In this day and age, how would you like to be in a business where it is actually more competitive to raise your prices? Basically that’s what the card brands were doing in an effort to compete over which one the banks would choose for their debit card brand. As their pricing increased, so did the ire of business owners as increased fees cut into their profits. Senator Dick Durbin got wind of their plight, and in March of 1994 he entered a bill to get the card brands to lower their rates.
All we heard from within the industry was doom and gloom. How could we possibly allow the government to intervene in our business? Well, the Durbin Amendment only partially intervened, as the price adjustment was only for debit cards, and there seemed to be quite a bit of confusion over whether it was only for PIN debit and/or both PIN debit and signature debit. Although the price cut was not as much as first intended, it still made quite a dent for merchants—and banks, for that matter—that stood to lose billions in transaction fees.
Armageddon was poised to strike on October 1, 2011, but as industry experts went to interpret the new law, a funny thing happened. While the banks were indeed losing big bucks on transaction fees, most in the ISO community were rejoicing, as our debit card cost was lowered. And if your clients are not priced on cost plus, as most of mine are not, then good news, we’re getting a raise! As over 60 percent of my volume is debit cards, my residuals shot up 20 percent, and let me tell you, there is nothing like a raise at Christmastime, because my eleven-year-old son doesn’t want G.I. Joe with the kung fu grip anymore, he wants an $80 video game, a $100 baseball glove, and a $250 bat.
But wait, there’s more behind door number two! There are just over five million businesses that accept credit cards in the good ol’ U. S. of A, but just fewer than five million who now know they can get lower rates. So if you learn anything from this book, learn this! There has never been a better time to get into this business since its inception. And while the banks and the card brands are singing the blues, everyone I know in this business is rejoicing (see Chapter 19: The Plan). The margins are still there on the credit card side, but now you can offer big savings on rates, and some are even pricing qualified cards on a three- or four-tier pricing as a loss leader on the credit side to get the account.
(See Chapter 10: Pricing.)
So I thank you, Mr. Durbin, and my many students thank you in advance of their untold fortunes!
3: What Happens When You Present Your Card for Payment?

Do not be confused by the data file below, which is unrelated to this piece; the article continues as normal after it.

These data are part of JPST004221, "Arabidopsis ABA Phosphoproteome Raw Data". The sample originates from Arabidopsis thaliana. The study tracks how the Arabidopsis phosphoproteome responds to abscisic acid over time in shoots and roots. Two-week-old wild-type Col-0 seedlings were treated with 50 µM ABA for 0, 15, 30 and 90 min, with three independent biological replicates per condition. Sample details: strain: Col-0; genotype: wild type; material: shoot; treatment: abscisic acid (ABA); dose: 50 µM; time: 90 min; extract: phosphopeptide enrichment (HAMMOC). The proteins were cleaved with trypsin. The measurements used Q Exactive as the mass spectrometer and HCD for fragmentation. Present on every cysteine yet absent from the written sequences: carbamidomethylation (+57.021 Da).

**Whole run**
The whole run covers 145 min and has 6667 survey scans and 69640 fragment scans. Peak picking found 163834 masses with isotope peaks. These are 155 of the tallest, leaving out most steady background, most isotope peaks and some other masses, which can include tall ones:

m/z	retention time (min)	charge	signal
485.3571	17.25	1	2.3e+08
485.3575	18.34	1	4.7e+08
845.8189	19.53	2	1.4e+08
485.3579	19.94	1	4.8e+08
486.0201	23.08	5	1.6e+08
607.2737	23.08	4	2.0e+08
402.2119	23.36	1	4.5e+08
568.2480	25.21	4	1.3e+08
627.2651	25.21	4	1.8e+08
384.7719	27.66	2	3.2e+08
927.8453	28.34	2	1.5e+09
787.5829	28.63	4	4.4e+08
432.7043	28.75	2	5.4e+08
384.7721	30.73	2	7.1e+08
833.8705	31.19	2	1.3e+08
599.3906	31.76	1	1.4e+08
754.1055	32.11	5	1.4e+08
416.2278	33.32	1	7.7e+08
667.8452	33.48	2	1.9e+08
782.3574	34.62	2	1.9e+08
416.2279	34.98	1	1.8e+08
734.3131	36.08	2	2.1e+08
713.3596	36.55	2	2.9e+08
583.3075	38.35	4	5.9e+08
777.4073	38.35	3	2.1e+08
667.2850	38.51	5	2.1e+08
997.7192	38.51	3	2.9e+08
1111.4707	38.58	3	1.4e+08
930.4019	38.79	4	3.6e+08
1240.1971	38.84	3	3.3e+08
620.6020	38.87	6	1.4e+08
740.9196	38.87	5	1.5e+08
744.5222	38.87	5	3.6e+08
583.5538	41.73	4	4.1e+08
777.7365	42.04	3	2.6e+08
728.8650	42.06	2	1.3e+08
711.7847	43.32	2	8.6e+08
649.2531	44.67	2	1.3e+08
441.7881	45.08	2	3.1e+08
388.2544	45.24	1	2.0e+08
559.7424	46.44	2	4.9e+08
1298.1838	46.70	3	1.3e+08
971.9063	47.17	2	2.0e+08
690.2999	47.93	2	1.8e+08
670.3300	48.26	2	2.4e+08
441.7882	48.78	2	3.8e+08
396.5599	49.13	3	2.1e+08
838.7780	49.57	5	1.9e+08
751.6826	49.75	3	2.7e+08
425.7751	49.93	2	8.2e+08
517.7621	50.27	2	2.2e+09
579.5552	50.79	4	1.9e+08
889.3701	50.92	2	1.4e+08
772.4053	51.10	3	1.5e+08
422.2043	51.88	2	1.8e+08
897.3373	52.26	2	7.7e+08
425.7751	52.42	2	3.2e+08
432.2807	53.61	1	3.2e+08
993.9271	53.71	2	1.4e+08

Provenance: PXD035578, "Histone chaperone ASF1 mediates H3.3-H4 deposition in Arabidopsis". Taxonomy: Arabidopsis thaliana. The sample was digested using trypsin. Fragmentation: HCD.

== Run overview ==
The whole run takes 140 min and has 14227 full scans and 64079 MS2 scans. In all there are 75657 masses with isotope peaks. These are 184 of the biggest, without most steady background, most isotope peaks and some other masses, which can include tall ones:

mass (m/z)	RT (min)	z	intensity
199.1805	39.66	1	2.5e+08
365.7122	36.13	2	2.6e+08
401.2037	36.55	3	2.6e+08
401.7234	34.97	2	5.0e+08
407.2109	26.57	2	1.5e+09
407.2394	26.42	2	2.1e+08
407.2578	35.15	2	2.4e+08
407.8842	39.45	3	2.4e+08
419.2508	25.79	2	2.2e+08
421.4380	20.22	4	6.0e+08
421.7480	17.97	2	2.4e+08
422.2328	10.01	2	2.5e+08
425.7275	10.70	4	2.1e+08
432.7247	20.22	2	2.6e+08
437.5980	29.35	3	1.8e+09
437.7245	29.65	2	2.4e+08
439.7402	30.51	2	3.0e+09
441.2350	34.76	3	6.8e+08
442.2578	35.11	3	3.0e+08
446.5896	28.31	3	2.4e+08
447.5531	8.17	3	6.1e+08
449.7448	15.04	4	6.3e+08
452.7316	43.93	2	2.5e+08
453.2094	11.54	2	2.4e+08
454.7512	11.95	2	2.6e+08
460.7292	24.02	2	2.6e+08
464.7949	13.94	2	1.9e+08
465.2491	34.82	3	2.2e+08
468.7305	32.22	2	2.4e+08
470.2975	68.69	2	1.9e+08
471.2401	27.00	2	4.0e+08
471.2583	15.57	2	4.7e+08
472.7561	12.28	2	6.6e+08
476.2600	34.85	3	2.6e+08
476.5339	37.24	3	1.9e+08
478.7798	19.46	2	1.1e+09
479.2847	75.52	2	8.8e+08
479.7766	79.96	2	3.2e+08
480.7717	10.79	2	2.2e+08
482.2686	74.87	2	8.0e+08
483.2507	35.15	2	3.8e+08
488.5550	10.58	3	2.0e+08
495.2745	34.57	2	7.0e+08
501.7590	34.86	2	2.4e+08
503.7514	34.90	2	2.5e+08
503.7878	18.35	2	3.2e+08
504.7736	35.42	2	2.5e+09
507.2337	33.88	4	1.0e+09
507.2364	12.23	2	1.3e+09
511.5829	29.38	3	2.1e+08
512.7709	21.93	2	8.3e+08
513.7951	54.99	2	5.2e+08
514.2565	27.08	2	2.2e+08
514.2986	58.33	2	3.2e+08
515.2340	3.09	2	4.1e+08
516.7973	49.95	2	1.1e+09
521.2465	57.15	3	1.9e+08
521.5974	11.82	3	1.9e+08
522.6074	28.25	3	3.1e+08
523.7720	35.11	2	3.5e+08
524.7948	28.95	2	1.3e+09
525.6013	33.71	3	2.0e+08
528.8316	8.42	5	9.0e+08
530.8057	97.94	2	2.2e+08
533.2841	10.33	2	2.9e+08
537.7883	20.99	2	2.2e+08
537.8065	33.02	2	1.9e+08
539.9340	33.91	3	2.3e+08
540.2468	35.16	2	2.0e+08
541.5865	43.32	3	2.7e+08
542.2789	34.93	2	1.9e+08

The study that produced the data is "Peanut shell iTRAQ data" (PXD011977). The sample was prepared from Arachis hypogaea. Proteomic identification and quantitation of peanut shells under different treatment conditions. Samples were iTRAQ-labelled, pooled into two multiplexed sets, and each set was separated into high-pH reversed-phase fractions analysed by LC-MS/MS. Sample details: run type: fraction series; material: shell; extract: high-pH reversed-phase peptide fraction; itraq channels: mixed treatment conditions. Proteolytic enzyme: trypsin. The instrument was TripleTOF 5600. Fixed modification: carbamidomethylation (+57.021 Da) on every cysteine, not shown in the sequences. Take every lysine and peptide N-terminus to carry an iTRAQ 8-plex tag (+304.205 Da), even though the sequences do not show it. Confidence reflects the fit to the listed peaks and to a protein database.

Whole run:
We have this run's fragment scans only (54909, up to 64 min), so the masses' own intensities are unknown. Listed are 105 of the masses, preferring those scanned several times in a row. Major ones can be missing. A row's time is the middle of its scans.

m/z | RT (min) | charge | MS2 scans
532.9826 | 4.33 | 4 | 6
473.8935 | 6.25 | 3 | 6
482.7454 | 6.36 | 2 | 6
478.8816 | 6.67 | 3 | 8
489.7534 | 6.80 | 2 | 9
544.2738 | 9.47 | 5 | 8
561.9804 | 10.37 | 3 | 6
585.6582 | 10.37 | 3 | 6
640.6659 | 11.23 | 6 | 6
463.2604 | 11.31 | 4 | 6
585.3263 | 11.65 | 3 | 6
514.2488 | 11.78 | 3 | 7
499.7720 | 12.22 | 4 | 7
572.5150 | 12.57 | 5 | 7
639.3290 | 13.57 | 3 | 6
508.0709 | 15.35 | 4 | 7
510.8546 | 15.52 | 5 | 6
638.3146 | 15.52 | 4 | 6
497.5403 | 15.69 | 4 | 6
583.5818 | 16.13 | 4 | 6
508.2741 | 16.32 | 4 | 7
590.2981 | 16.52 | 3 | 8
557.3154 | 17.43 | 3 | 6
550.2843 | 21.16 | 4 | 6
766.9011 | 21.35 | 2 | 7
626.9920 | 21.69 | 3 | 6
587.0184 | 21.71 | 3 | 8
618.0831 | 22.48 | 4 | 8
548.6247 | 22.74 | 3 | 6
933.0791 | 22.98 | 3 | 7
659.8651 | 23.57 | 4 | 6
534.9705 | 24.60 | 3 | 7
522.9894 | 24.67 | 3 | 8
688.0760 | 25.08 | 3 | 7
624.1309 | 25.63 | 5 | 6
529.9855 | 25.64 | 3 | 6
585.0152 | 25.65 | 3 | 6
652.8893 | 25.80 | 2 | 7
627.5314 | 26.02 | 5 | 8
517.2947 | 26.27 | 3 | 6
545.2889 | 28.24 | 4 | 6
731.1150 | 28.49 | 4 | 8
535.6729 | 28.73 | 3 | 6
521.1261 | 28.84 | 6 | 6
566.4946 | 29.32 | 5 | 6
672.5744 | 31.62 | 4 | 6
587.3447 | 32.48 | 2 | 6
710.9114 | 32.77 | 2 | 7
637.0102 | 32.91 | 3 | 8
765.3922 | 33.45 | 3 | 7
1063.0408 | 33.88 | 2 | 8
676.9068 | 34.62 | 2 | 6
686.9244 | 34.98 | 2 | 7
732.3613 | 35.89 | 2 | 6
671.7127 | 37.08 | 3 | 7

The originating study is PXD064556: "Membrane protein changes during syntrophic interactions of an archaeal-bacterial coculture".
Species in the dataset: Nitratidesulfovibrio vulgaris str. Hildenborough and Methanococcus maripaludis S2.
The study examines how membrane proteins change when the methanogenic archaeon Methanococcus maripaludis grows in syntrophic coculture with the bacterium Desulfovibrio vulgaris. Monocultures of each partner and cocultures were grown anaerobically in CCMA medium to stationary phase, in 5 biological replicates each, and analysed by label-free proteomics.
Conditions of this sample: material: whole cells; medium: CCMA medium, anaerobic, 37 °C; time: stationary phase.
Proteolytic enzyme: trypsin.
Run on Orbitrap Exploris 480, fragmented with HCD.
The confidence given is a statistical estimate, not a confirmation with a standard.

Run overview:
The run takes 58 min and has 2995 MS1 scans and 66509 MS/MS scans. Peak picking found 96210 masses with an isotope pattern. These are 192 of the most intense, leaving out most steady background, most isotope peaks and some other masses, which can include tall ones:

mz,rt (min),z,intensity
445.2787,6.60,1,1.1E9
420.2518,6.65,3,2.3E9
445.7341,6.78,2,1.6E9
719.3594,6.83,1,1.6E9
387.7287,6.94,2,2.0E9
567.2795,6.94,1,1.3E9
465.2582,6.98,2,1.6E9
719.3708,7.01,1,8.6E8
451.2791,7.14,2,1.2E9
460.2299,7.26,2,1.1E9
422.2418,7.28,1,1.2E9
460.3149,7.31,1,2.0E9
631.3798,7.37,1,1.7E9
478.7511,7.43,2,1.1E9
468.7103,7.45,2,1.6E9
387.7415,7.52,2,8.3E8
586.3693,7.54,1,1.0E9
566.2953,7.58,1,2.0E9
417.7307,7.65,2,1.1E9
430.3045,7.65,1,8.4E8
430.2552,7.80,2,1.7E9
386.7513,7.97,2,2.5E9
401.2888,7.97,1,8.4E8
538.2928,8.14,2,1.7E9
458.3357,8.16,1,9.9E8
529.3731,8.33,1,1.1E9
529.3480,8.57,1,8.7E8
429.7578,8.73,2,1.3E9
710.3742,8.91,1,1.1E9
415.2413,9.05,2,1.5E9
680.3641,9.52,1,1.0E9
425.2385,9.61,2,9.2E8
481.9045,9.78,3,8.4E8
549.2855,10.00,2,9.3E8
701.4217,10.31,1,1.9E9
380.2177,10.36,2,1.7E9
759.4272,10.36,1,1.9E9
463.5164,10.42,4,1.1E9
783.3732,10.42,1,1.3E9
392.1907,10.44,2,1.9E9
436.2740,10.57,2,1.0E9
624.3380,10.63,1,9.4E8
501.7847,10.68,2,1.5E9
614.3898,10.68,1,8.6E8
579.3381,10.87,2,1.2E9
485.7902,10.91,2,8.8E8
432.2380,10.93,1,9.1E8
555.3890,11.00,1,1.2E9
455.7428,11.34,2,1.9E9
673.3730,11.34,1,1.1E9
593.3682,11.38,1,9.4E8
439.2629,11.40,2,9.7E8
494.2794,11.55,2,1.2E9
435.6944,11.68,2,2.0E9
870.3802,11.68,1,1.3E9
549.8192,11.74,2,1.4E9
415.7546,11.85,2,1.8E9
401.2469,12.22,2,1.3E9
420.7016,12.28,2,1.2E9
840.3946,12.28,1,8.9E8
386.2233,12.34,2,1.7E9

When you go to your local auto mechanic and offer him a credit or debit card for payment, what happens? He takes your card and swipes it through the terminal, and if he’s following the rules he turns it over to view the signature strip, asks you to sign a receipt, and matches the signatures. Assuming they match, you go on your happy way.
When the mechanic swiped your card for payment, your card information was sent at the speed of light though the card-issuing bank and the merchant-acquiring bank networks. Then it’s back to the merchant, where the receipt prints for your signature. Although the money is not yet en route to the merchants bank, a hold has been put on your card account for that amount. This keeps you, the cardholder, from spending more money or using more credit than you have available (although if you don’t opt out with your debit card, your bank probably will allow you to spend more than you have, thus generating a nice overdraft fee). At the end of the day, when the merchant batches out, the money is finally on its way to the merchant’s bank account. The fees for the transaction are either taken on the fly or deducted at the end of the month, which is the preferred method of most merchants. The money will then be directly deposited into the merchant’s bank account in as little as one business day or as long as two or three.
At the end of the month, where does all the money go? The lion’s share obviously goes to the merchant. The biggest portion of merchant cost goes to “interchange,” which is the main cost before the markup. The Interchange fee goes to the company of the credit card that was swiped. That’s right, folks. Credit card companies get you coming and going. They’re making money on the merchants who accept the card, and they’re making money on the cardholder. How about that for a business model! But wait, there’s more. Most of the markup goes to the processor, the independent sales organization (ISO), or even the merchant level sales rep (MLS). That’s you! Believe it or not, for the most part the card brands take the smallest portion of the pie, although they take a bite of every piece.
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Call James Darle Jones with your questions @ 301 829 3331